Sometimes it is hard to distinguish bad luck from good.
On his way to a new assignment in Sol System, very junior Order Lieutenant Nico Slate had flown his brand-new Horizon from Liberty space through Bretonia without serious incident. A few encounters along the way had resulted in criminal pilots either retreating after a brief exchange of gunfire or sheering off before engaging. Lt. Slate suspected that his sleek very heavy fighter, bristling with weapons, was just too intimidating to present a desirable target for them. Being young, however, he told himself that his piloting skills were the source of his successes. Pleased with both his new ship and with his good luck—no, skill—he was smiling and humming a cheerful tune right up through the Hyperion System and nearly to the Warp Anomaly. It was there that both his ship and his luck went awry.
Forewarned, he had avoided the weapon platform orbiting Sylvin, and was making his final approach to the Warp Anomaly when a wing of Xenos fighters swooped down on him, unleashing a barrage of gunfire and missiles, overwhelming his shields, setting off hull and equipment damage alarms across his console. Wise despite his youth, Lt. Slate chose discretion over valor. At the best speed he could coax from his power plant, struggling to control his damaged ship, he entered the Warp Anomaly.
He arrived in Sol System somewhat rattled, and although his on-board repair systems and shield batteries sufficed to make his ship flyable, his guidance, communications, and maneuvering systems were well below optimum levels. Several times in his long journey he was forced to reorient his ship from unusual vectors, realigning himself and calculating better trajectories. During one of these stops, his long-range scanner registered an anomaly, but it soon disappeared. He saw it—or one very like it--again later, at extreme range, but once again it disappeared. It was a puzzle, but Lt. Slate had no time to investigate puzzles: he was intent on surviving the rigors of a long journey through Sol System, including the debris of many battles and the obstacles presented by the asteroid belt.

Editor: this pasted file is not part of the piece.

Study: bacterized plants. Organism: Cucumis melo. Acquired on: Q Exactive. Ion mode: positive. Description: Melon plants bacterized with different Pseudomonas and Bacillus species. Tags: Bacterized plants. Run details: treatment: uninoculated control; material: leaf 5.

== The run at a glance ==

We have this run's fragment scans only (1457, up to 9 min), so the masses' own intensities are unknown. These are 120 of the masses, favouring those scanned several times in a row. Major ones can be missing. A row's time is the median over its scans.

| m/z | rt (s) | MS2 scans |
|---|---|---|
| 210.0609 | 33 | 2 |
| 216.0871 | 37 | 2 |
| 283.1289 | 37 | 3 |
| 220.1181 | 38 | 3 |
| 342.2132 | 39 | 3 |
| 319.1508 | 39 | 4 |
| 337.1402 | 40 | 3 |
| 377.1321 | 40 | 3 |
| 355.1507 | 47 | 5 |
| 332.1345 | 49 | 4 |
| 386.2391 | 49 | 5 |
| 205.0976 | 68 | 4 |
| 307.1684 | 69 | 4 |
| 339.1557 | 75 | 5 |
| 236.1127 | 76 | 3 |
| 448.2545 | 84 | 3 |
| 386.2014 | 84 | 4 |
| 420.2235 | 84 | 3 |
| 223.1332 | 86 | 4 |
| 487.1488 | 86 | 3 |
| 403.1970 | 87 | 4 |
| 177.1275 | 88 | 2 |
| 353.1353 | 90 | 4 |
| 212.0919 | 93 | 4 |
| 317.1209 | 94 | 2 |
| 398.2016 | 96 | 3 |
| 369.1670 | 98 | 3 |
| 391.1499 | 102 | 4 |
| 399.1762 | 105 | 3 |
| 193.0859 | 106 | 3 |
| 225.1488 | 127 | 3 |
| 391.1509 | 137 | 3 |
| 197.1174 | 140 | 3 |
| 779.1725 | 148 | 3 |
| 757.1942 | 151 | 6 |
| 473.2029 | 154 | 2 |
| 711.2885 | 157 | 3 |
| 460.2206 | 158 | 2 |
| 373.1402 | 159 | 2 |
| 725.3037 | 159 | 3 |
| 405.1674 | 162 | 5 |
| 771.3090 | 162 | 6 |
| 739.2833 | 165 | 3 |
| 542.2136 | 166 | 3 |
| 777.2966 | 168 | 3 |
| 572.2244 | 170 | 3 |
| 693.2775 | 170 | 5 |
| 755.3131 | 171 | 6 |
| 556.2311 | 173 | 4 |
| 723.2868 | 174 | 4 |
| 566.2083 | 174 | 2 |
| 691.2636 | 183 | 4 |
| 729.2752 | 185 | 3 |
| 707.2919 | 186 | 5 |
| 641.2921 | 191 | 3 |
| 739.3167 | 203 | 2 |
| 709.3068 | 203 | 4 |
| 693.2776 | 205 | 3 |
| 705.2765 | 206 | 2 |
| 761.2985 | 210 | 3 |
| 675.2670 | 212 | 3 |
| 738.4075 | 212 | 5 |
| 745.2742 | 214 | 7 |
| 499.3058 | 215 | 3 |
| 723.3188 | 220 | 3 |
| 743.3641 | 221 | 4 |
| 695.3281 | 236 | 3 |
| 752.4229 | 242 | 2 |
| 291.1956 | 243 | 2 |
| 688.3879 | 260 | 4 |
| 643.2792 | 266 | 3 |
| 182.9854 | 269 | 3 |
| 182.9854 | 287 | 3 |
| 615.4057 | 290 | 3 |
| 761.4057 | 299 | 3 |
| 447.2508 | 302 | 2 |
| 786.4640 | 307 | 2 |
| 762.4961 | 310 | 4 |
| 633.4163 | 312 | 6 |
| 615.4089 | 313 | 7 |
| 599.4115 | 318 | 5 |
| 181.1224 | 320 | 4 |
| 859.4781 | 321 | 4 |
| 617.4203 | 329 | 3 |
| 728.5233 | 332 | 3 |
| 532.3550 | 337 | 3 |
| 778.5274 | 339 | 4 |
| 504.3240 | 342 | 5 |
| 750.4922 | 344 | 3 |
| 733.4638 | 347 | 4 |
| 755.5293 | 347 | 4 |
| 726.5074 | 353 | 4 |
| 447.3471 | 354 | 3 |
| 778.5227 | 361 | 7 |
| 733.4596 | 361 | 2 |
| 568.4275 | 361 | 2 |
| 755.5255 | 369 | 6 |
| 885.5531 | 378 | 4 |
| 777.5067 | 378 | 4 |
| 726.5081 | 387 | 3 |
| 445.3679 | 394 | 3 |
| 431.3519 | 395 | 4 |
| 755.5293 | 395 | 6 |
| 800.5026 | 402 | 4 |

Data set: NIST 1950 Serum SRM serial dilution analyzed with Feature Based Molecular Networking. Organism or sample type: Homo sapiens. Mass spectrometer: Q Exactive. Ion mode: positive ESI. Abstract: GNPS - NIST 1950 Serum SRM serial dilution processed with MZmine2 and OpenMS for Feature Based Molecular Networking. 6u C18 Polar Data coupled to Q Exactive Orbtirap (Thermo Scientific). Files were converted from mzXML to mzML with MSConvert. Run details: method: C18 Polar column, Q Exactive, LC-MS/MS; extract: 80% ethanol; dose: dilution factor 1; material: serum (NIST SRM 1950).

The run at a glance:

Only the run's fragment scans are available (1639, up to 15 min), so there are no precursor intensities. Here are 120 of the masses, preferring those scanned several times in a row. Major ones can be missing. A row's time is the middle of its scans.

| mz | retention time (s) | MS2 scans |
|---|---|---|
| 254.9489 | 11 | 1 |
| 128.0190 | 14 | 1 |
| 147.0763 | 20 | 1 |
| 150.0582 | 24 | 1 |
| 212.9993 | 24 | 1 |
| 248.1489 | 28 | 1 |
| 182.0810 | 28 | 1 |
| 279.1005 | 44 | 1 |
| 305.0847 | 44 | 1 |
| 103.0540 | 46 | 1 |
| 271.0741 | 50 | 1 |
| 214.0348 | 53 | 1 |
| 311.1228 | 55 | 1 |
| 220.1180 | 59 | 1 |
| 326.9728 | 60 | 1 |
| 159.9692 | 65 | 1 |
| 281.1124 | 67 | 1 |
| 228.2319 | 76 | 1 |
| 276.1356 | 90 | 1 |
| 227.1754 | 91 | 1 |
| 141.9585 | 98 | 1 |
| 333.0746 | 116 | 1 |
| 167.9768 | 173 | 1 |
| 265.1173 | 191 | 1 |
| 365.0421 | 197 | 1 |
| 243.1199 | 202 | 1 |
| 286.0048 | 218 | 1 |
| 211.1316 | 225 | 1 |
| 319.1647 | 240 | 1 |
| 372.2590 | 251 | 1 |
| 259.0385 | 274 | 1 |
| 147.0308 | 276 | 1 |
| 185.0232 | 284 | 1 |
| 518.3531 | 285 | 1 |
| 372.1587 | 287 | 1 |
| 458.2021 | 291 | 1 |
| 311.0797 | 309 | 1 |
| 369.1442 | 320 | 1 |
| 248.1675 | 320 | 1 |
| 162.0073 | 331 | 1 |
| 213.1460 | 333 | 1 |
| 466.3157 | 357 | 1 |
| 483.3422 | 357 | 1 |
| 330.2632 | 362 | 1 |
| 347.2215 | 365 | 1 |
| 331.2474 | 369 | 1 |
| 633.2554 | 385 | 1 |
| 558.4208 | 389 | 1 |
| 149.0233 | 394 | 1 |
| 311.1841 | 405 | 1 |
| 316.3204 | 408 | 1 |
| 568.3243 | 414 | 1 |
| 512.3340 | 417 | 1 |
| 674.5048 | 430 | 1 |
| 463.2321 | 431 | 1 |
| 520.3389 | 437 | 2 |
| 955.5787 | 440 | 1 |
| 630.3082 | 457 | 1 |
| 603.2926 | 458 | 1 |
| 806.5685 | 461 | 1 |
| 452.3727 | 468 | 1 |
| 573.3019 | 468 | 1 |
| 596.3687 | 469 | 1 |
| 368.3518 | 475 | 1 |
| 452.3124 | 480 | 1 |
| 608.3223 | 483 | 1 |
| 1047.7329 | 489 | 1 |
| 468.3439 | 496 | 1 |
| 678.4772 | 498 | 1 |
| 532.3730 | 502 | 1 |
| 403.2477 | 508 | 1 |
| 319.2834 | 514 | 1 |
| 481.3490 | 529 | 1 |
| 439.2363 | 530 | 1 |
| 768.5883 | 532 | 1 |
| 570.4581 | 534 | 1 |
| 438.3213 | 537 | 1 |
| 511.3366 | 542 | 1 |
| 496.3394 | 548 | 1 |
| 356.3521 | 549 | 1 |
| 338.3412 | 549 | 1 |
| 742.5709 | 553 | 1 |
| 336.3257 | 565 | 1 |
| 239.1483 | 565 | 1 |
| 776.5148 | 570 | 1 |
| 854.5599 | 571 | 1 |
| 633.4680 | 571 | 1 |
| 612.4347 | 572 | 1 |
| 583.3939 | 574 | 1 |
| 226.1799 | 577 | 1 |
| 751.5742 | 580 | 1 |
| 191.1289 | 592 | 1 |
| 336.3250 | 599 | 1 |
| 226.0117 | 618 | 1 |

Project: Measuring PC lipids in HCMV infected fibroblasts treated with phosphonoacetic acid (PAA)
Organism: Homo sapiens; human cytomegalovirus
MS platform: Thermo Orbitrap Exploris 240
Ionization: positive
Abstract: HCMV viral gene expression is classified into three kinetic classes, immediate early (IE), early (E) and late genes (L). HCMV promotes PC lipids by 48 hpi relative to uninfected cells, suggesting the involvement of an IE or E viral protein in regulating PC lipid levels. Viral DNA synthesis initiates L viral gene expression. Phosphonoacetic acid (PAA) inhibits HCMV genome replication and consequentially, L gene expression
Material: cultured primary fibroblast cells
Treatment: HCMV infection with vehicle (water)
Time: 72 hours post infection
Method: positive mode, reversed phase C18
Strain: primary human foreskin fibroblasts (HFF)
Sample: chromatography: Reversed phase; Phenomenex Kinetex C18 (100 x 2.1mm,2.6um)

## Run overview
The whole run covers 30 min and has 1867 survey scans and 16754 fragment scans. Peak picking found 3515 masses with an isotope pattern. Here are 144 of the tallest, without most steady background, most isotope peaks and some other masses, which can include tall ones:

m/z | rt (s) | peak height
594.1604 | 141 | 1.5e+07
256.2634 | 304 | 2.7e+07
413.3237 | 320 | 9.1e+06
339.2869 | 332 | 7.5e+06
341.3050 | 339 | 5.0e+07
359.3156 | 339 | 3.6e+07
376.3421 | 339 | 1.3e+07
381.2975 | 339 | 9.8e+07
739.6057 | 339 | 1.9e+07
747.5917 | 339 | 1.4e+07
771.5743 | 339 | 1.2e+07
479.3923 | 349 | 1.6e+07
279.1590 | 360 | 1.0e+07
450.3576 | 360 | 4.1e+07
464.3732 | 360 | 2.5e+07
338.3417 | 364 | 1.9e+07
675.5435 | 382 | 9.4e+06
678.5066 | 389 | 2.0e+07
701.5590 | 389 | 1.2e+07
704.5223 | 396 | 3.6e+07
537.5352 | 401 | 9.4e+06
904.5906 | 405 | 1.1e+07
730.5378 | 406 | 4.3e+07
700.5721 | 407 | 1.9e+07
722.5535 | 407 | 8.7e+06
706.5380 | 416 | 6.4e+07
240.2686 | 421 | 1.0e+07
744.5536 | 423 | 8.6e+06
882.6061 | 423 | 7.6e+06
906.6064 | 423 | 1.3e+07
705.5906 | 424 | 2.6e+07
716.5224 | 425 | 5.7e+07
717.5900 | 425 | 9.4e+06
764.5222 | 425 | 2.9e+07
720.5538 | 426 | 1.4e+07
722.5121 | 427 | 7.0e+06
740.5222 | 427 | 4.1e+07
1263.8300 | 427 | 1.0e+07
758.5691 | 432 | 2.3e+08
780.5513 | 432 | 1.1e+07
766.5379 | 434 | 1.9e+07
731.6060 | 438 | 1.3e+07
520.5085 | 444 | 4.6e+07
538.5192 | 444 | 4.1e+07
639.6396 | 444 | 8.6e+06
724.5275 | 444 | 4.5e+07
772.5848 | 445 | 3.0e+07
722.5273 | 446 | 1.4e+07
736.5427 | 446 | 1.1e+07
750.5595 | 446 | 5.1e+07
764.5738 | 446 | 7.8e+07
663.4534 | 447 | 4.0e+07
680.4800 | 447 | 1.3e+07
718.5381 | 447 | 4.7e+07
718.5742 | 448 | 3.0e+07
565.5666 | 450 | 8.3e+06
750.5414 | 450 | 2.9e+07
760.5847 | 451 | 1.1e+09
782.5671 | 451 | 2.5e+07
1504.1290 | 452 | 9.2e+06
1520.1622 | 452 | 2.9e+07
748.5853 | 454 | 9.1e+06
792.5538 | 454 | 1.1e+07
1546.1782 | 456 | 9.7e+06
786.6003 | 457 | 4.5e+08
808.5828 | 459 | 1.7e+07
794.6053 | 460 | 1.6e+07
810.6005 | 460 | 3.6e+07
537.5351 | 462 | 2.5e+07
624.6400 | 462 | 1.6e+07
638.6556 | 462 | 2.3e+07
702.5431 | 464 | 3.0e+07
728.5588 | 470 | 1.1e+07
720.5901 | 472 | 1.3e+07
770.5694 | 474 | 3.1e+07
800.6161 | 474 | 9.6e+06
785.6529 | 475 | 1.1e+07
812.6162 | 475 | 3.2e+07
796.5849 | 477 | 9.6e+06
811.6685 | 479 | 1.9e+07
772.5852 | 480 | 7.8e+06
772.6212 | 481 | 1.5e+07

When he finally arrived safely at Order Military HQ and reported for duty, the “possible anomaly sighting, possibly unstable” was recorded in the records of his debriefing. His superiors decided against immediate investigation; resources were spread thinly as it was, the lieutenant's ship had damaged and unreliable systems, and nobody else had reported any unknown anomalies, unstable or otherwise. Perhaps someday when conditions were more settled and more ships and pilots were available, a search could be mounted. Meanwhile there were many more urgent priorities with which to deal, and the report was essentially forgotten.
Lt. Slate helped to deal with those more urgent issues, in his subsequent career flying many patrols and engaging in many successful sorties. He had neither the time nor the inclination to look for the anomaly or anomalies, although he mentioned the sightings whenever he told his story to appreciative bartenders or squadron mates. It was a good story, with both good and bad luck, fraught with danger and hardship, but with a happy ending. The phantom anomaly sighting was merely a mysterious detail, much like a tale of undiscovered treasure, and like many such tales it became a persistent rumor.
Sometimes, investigating rumors results in surprising—and even lucrative—discoveries. Whether one or more uncharted anomalies exist in Sol System, and where they might lead, has yet to be determined by some intrepid explorer.